When I came out of the store tonight, I heard this sound, like a cross between a thud and clunk, a thunk, I guess you could say.  I looked around, and found the source of this sound.  A little girl, about five or six years old, skipped along beside her daddy toward their car.  She wore pink rubber knee high rain boots that hit the pavement, thunk..thunk..thunk.  Needless to say, it was adorable.
When I worked Wayne County Juvenile Court in Detroit, a scene like this could heal all the despair and stress of the day.  A happy child.  I used to come home from work and hug my boy.  Nothing felt better than feeling his arms around my neck and his warm little cheek pressed against mine.  I used to put up an emotional shield to protect myself from the things I had to deal with at work.  I adopted a very clinical approach to investigating and assembling the evidence of the pain and neglect inflicted on my little clients.  When I came home, I could disassemble the shield and just be a normal parent and woman.  Except it did not always work.  Sometimes after I let my guard down, something would penetrate the storage bin of anger and despair I had locked away in my brain and I would end up sitting on my couch, crying or screaming at the TV.  Stories about the famine in Ethiopia, with footage of the children with their swollen bellies, starving, would reduce me to a crying mess.  I hated getting caught off guard like that, losing control.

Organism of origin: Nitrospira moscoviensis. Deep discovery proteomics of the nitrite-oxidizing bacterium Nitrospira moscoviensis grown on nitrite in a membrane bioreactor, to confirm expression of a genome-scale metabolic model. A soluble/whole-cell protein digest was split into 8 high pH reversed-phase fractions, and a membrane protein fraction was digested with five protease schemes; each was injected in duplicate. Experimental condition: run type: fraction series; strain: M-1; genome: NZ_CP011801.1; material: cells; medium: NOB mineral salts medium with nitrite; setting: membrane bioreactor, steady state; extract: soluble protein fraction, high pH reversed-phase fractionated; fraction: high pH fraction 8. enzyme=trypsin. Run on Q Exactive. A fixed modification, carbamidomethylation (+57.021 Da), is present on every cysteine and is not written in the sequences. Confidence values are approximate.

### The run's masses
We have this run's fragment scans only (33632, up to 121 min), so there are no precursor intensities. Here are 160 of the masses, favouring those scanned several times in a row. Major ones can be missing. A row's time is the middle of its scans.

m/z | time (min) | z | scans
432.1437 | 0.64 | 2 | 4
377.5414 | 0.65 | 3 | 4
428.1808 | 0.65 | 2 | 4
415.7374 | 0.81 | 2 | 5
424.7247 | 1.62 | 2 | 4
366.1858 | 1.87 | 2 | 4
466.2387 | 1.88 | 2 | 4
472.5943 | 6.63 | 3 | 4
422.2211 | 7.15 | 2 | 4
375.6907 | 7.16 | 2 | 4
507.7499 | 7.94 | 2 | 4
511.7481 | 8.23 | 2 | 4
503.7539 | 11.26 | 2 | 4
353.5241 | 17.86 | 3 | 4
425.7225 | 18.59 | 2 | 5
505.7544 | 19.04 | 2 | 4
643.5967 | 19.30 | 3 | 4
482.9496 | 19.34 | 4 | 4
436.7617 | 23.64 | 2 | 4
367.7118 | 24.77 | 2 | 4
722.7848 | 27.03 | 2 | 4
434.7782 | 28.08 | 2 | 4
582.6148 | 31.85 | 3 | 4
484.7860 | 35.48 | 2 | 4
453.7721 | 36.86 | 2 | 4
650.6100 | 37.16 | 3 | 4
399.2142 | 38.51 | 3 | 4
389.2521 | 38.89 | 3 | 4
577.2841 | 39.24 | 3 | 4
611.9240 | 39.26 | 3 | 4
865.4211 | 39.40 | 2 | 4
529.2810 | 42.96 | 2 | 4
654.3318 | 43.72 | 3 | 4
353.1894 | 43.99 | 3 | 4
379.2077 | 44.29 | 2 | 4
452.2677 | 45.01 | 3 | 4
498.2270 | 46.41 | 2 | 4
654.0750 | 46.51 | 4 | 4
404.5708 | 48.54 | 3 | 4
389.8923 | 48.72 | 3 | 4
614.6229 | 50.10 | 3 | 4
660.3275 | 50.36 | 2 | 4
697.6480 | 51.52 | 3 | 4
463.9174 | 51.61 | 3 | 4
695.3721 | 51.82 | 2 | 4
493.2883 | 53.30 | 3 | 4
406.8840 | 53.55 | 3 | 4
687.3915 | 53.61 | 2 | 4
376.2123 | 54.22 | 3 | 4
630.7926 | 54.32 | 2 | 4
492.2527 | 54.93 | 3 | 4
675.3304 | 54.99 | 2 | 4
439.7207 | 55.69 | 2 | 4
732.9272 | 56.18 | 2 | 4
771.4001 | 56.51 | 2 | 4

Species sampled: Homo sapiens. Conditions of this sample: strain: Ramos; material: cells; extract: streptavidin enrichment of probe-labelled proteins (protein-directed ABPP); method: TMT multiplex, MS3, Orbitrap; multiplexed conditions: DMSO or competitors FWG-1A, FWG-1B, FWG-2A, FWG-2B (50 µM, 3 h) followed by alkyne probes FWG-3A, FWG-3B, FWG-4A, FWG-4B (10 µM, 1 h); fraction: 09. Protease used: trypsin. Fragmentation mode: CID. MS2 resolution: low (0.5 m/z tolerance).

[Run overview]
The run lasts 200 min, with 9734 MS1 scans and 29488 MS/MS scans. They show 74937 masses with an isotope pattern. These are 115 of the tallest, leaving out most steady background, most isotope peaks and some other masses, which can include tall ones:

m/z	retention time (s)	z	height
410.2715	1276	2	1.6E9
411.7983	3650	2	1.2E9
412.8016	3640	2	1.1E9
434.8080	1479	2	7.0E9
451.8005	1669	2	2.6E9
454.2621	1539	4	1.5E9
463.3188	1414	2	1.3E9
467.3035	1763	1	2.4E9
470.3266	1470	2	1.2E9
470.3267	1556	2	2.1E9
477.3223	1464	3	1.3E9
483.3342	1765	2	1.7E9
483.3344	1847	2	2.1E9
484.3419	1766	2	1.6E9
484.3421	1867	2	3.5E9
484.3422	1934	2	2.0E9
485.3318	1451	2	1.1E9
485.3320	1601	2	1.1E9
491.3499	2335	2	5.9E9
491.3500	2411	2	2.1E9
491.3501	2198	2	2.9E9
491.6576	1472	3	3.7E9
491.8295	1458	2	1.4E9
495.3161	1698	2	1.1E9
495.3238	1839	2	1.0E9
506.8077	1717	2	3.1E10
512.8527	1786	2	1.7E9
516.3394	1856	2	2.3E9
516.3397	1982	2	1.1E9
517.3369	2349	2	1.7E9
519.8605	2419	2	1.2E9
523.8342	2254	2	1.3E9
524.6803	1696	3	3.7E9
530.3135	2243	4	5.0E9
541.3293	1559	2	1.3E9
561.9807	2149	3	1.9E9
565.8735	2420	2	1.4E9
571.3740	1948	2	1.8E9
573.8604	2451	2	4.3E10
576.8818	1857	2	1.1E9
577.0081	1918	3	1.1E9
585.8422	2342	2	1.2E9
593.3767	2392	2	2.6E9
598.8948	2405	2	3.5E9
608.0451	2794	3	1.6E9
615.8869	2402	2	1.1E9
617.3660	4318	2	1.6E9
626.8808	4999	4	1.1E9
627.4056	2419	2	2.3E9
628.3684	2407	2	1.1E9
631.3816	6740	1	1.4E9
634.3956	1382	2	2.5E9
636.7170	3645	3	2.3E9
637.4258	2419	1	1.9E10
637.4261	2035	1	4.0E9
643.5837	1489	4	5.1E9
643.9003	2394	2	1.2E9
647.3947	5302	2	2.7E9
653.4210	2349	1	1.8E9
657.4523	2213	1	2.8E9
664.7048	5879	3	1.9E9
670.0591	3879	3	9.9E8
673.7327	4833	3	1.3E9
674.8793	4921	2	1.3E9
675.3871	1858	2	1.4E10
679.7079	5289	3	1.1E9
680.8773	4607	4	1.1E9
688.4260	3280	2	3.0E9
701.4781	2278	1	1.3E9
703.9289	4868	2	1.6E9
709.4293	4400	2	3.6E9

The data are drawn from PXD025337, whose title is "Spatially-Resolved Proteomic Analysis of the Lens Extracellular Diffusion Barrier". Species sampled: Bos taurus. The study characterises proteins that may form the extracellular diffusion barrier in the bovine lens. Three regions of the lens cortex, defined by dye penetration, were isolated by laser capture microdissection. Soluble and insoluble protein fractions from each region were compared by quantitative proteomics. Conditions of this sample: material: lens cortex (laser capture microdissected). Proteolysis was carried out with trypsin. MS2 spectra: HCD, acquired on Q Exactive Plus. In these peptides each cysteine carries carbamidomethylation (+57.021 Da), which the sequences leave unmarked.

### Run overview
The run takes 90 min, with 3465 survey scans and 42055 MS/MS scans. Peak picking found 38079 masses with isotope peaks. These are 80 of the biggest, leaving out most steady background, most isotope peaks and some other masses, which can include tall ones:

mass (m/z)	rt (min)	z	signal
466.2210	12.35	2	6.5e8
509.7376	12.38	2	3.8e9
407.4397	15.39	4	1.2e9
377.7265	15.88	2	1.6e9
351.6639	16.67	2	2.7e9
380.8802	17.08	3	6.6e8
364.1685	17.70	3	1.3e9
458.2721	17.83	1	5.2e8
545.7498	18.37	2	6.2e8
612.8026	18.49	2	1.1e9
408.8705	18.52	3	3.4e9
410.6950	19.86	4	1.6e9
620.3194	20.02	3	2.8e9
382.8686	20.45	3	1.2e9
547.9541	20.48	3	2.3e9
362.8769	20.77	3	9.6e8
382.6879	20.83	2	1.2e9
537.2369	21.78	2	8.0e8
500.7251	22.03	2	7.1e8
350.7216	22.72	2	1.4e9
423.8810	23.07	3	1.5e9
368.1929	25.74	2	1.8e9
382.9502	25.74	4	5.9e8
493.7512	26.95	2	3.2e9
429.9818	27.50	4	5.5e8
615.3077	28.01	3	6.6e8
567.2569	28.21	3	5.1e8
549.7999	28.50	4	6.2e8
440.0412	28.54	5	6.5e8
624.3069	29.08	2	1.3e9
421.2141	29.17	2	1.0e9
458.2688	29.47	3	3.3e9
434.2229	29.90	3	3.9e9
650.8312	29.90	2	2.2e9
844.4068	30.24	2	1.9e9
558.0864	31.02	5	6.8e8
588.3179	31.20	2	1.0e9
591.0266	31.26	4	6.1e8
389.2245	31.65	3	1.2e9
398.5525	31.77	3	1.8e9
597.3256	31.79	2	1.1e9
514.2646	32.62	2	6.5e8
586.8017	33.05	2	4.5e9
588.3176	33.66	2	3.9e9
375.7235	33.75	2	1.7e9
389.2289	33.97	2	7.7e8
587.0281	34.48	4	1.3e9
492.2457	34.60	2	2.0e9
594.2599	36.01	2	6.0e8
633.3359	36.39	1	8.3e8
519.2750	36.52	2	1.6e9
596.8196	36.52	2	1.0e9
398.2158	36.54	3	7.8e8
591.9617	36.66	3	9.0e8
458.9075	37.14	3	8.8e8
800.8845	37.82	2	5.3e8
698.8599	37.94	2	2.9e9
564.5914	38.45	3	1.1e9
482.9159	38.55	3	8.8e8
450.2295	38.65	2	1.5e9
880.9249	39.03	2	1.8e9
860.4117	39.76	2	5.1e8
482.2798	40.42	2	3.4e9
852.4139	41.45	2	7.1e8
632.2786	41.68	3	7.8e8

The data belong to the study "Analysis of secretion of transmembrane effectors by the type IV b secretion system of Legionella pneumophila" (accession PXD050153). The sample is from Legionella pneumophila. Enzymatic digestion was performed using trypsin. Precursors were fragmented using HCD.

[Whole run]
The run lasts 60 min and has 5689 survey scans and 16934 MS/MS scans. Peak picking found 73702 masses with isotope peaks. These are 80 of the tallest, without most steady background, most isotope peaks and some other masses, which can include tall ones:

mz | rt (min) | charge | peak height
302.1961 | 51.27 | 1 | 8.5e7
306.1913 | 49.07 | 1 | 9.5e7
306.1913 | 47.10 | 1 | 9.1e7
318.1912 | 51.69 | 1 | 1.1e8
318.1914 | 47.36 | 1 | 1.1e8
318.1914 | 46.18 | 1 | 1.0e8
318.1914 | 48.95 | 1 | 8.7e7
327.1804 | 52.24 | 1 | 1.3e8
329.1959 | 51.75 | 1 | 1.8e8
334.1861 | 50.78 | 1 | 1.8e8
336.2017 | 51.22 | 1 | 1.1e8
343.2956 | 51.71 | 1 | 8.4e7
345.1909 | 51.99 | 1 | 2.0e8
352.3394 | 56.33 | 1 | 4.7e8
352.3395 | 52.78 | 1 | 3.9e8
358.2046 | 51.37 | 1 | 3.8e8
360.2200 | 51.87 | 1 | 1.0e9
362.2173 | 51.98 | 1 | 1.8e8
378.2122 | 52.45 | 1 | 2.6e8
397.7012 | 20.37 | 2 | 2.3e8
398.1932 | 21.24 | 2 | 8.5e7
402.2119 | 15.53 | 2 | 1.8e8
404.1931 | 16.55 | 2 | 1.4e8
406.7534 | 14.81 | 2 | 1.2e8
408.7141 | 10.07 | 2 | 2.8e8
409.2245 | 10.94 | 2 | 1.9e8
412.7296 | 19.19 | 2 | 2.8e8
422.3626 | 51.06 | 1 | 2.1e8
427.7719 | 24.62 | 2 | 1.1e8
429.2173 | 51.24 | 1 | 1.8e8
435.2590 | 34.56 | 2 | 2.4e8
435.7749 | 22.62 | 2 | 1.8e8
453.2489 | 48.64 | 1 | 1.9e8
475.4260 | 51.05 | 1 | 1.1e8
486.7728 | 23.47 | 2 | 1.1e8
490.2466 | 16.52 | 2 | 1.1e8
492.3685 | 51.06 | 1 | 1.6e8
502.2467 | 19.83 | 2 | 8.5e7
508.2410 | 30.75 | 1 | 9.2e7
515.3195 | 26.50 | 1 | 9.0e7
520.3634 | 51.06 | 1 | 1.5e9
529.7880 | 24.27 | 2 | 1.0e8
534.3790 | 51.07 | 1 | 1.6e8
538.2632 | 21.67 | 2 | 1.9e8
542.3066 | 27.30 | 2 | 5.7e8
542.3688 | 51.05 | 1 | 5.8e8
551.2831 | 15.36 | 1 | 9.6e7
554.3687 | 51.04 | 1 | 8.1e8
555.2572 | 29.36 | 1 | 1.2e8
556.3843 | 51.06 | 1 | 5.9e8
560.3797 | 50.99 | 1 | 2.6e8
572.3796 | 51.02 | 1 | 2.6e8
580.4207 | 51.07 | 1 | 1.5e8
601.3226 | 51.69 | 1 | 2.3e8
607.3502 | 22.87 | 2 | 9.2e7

I thought I left all that behind when I left the Juvenile Defender Office and went to work for UAW-Legal Services Plan, then on to the Department of Corrections.  But once in a while, something would come up during a hearing that would bring it all back.
I did a hearing one time on a young woman charged with Insolence and Creating a Disturbance. Control center was announcing the ten and five minute warning for count time.  She did not want to end her phone call and go to her cell for count.  The officers were going up and down the halls, telling the women to say goodbye and get ready for count, go to the bathroom, etc., before they had to lock up.  This girl kept talking and would not hang up.  She was starting to mouth off at the officers when they told her to hang up and go to her cell.  She ended up yelling at them, calling them names, and trying to get the other prisoners to join in with her,claiming the officers were singling her out and picking on her.  After the unit was released from count, this girl got back on the phone and called her mother, her children's grandmother, to demand that her mother call the prison to report this mistreatment by the officer.  Grandma was caring for this girl's two children while the girl served her sentence.